A genius for our moment: “For over a decade, a Chinese woman known as ‘Zhemao’ created a massive, fantastical, and largely fictional alternate history of late Medieval Russia on Chinese Wikipedia, writing millions of words about entirely made-up political figures, massive (and fake) silver mines, and pivotal battles that never actually happened. She even went so far as to concoct details about things like currency and eating utensils.”
Walter Kirn: “Fun — when your rulers would rather you not have it, and when the agents of social programming insist on stirring nonstop apprehension over the current crisis and the next one, the better to keep you submissive and in suspense — is elementally subversive. Fun is ideologically neutral, advancing and empowering no cause. Fun is self-serving and without ambition. It wishes only to be. It produces nothing for the collective and may represent a withdrawal from the collective, temporarily at least. Your fun belongs to you alone.”
As Bach demonstrated, teaching is an ability that decays very late in life, a principal exception to the general pattern of professional decline over time. A study in The Journal of Higher Education showed that the oldest college professors in disciplines requiring a large store of fixed knowledge, specifically the humanities, tended to get evaluated most positively by students. This probably explains the professional longevity of college professors, three-quarters of whom plan to retire after age 65—more than half of them after 70, and some 15 percent of them after 80. (The average American retires at 61.) One day, during my first year as a professor, I asked a colleague in his late 60s whether he’d ever considered retiring. He laughed, and told me he was more likely to leave his office horizontally than vertically.…
Relevant to me! Brooks goes on, later in the essay,
What I need to do, in effect, is stop seeing my life as a canvas to fill, and start seeing it more as a block of marble to chip away at and shape something out of. I need a reverse bucket list. My goal for each year of the rest of my life should be to throw out things, obligations, and relationships until I can clearly see my refined self in its best form.
I’m not sure I agree that such subtraction should be an intentional goal; I tend to think of it more in terms of understanding what you must do and what you can discard if you wish. Certain family circumstances have made it impossible for me to travel lately, which has meant turning down invitations to speak – but then after a while I realized that (a) I have always hated public speaking and (b) I am not required to do it. So I retired from it – except for ongoing participation in the life of my beloved Laity Lodge – and I couldn’t be happier about that. Realizing that I don’t have to speak in public if I don’t want to made me feel like this guy.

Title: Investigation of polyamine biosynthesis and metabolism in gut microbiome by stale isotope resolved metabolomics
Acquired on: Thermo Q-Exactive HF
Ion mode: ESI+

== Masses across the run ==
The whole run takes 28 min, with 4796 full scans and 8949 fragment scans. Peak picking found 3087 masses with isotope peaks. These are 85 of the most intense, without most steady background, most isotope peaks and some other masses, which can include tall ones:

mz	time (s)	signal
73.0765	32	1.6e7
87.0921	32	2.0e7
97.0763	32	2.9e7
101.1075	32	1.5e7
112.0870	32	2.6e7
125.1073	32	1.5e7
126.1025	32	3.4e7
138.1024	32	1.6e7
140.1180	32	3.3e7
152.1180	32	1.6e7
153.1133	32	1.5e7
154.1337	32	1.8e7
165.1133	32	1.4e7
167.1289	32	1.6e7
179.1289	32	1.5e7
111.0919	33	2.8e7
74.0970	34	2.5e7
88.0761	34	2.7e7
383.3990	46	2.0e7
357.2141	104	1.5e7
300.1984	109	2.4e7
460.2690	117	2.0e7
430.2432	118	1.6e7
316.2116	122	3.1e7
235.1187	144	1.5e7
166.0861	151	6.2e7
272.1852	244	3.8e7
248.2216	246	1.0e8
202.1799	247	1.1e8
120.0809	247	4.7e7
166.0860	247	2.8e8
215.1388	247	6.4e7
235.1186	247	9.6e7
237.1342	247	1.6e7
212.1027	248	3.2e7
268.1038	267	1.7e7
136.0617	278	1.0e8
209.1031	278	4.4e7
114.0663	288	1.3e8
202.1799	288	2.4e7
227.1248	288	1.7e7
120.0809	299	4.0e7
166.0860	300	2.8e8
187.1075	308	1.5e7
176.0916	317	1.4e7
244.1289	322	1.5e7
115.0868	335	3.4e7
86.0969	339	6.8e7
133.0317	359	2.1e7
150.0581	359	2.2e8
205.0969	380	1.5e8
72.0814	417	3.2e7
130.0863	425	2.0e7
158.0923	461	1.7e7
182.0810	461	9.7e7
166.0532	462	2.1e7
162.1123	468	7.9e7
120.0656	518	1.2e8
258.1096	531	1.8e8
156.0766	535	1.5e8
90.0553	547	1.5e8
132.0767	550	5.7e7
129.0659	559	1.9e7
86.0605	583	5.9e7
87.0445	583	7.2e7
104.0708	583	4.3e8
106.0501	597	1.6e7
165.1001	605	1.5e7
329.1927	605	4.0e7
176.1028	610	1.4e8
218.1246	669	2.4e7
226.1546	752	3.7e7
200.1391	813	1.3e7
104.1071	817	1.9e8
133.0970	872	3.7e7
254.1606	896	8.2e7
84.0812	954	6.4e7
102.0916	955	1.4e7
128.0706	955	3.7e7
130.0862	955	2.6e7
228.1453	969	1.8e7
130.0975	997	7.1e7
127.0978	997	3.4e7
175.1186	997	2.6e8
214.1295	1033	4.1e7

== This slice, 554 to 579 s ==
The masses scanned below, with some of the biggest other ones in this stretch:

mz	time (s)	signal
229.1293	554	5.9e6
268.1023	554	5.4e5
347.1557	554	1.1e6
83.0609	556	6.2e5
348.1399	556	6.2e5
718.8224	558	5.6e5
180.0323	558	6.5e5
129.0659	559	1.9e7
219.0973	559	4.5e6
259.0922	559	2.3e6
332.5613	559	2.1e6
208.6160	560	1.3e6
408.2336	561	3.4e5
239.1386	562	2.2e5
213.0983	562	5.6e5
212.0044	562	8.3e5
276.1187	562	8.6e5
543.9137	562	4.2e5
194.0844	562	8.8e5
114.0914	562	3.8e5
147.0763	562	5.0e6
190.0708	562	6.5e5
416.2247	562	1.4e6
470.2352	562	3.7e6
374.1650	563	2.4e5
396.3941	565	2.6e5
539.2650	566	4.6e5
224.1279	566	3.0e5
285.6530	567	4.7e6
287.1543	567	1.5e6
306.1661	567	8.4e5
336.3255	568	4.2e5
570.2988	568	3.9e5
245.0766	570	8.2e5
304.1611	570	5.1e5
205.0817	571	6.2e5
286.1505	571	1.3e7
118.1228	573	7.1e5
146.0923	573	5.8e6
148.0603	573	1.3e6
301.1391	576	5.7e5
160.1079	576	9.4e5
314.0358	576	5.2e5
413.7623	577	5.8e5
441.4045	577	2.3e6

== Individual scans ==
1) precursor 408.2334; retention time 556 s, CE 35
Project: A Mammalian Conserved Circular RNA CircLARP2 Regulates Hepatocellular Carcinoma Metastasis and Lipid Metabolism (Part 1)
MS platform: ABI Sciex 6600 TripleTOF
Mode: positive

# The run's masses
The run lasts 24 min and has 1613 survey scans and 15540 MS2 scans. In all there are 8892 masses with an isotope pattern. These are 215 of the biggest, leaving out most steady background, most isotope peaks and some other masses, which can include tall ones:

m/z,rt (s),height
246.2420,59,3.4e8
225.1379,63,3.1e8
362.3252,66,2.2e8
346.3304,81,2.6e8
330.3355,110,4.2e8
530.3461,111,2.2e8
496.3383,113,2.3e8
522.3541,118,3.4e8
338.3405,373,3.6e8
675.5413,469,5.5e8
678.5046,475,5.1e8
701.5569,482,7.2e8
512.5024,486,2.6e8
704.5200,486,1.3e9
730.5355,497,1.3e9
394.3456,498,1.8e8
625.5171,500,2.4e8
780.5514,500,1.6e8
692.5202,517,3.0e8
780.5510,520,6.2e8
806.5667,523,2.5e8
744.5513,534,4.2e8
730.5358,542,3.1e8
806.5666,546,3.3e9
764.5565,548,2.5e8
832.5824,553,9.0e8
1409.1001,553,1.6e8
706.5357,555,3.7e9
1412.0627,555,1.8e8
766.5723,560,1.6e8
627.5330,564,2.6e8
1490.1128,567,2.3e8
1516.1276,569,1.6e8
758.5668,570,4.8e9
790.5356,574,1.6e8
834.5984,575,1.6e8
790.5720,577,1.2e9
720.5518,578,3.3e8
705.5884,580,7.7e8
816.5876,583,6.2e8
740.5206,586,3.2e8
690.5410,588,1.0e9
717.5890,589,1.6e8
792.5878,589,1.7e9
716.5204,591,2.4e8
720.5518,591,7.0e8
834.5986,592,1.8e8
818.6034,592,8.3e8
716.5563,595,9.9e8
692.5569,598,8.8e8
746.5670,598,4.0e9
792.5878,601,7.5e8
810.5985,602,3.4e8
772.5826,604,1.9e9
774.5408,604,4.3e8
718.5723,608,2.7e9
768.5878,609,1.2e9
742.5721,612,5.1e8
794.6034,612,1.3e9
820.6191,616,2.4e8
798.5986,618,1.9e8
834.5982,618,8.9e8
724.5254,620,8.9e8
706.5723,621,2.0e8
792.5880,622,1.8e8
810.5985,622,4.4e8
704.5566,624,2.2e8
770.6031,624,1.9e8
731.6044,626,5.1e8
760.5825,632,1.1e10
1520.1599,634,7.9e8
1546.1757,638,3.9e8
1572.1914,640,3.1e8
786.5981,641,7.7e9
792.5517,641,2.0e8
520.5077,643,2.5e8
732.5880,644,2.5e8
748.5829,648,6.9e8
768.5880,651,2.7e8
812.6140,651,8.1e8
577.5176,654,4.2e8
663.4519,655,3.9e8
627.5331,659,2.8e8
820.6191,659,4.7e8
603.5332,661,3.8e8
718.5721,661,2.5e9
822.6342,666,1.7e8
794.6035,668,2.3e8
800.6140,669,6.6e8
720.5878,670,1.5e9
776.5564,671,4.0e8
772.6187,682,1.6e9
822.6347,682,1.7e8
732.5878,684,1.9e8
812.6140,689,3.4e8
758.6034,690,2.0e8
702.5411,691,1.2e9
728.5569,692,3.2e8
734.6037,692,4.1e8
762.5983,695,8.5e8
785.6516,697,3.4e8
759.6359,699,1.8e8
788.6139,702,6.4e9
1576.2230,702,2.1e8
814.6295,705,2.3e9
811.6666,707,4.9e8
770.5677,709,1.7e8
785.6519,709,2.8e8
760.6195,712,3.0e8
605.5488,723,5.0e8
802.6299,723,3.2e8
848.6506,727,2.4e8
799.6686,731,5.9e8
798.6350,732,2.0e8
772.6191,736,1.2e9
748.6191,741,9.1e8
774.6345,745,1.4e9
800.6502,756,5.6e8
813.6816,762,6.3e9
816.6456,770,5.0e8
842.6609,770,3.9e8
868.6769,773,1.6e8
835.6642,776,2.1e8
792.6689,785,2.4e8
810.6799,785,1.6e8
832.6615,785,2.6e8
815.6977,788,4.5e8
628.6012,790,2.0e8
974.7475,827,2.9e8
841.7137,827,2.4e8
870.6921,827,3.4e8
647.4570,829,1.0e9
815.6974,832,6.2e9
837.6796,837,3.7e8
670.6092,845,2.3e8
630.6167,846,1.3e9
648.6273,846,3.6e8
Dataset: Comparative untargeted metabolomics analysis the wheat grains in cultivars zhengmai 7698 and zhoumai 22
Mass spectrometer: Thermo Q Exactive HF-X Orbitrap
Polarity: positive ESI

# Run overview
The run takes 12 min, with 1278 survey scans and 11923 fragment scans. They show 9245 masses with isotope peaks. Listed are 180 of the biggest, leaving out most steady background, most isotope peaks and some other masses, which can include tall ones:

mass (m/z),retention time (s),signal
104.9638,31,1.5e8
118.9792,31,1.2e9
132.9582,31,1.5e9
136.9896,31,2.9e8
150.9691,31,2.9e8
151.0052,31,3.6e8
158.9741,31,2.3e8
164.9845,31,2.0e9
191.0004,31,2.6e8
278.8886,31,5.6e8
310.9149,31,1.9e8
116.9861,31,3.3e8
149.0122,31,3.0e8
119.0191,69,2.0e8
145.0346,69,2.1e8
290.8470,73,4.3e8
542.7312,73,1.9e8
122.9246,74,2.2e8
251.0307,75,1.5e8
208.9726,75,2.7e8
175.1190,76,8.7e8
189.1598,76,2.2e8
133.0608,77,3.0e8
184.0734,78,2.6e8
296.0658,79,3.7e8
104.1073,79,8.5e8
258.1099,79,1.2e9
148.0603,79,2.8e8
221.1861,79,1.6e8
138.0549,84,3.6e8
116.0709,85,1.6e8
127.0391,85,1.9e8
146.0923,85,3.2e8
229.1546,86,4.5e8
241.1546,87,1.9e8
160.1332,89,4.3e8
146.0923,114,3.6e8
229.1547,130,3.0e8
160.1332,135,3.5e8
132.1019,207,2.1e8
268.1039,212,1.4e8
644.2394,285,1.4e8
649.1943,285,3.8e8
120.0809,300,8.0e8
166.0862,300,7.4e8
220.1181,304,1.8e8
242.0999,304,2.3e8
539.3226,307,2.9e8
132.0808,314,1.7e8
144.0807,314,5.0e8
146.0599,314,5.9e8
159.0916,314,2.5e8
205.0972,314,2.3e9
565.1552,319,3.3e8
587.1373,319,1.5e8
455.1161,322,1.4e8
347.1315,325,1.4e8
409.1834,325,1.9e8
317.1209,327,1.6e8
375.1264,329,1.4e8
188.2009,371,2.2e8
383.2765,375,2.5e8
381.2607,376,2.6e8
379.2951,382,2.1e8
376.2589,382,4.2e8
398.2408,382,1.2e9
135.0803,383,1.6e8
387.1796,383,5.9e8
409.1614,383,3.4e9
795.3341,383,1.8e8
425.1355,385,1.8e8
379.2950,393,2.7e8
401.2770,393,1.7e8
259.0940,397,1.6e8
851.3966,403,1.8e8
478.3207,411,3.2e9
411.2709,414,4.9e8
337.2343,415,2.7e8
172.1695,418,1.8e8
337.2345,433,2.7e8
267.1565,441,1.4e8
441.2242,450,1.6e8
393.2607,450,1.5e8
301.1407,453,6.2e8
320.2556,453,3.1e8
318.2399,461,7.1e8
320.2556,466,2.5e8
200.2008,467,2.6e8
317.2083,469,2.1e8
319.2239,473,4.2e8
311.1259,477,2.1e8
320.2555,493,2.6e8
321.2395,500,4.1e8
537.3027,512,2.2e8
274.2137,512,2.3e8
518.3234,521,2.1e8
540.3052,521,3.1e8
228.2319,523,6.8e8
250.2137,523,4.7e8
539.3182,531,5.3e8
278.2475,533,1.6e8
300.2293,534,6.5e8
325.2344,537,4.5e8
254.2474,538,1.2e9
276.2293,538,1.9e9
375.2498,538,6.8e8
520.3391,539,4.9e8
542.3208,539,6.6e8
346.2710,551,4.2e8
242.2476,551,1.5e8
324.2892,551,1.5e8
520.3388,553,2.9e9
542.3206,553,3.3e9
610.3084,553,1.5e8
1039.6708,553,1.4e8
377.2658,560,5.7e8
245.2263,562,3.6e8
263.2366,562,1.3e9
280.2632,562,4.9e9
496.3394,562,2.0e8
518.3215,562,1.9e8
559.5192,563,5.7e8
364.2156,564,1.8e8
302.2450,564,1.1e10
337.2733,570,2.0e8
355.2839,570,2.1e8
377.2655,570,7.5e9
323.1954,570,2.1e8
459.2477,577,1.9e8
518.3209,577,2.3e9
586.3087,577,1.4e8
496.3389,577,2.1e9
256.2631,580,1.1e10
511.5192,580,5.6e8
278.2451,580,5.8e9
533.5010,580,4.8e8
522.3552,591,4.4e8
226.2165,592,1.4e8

Now, I still love teaching – but then, for one thing, teaching is not only speaking; speaking is but a part of a more complex connection; you’re speaking with people you can quickly come to know. Much different than lecturing to strangers.
But as uncomfortable as I am with lecturing to strangers, I am, these days, even more uncomfortable with getting on an airplane. And because I don’t have to get on planes I enjoy doing things like googling “why is flying so terrible” – which yields article after article after article of anger and complaint. Not encouraging.
Last December I visited my friends at the Institute for Advanced Studies in Culture at the University of Virginia, and I drove there and back. Two days each way. Often along the way I thought about how much faster an air voyage would have been … but I got to see a lot of this big country. I had time to think. I got out and walked around when I wanted to. I didn’t have to rent a car when I arrived – always a harrowing experience. Let’s see how long I can avoid getting on an airplane. I’m gonna become a road warrior, emphasis on road. A bit of a challenge when you live in the middle of Texas….
On my blog, I wrote about
- re-reading David Halberstam’s The Best and the Brightest
- three habits of the American mind that go back to the Civil War
- a conservative movement with too many sheepdogs and not enough shepherds
And other stuff, too, of course. And don’t forget the photos at my micro.blog page.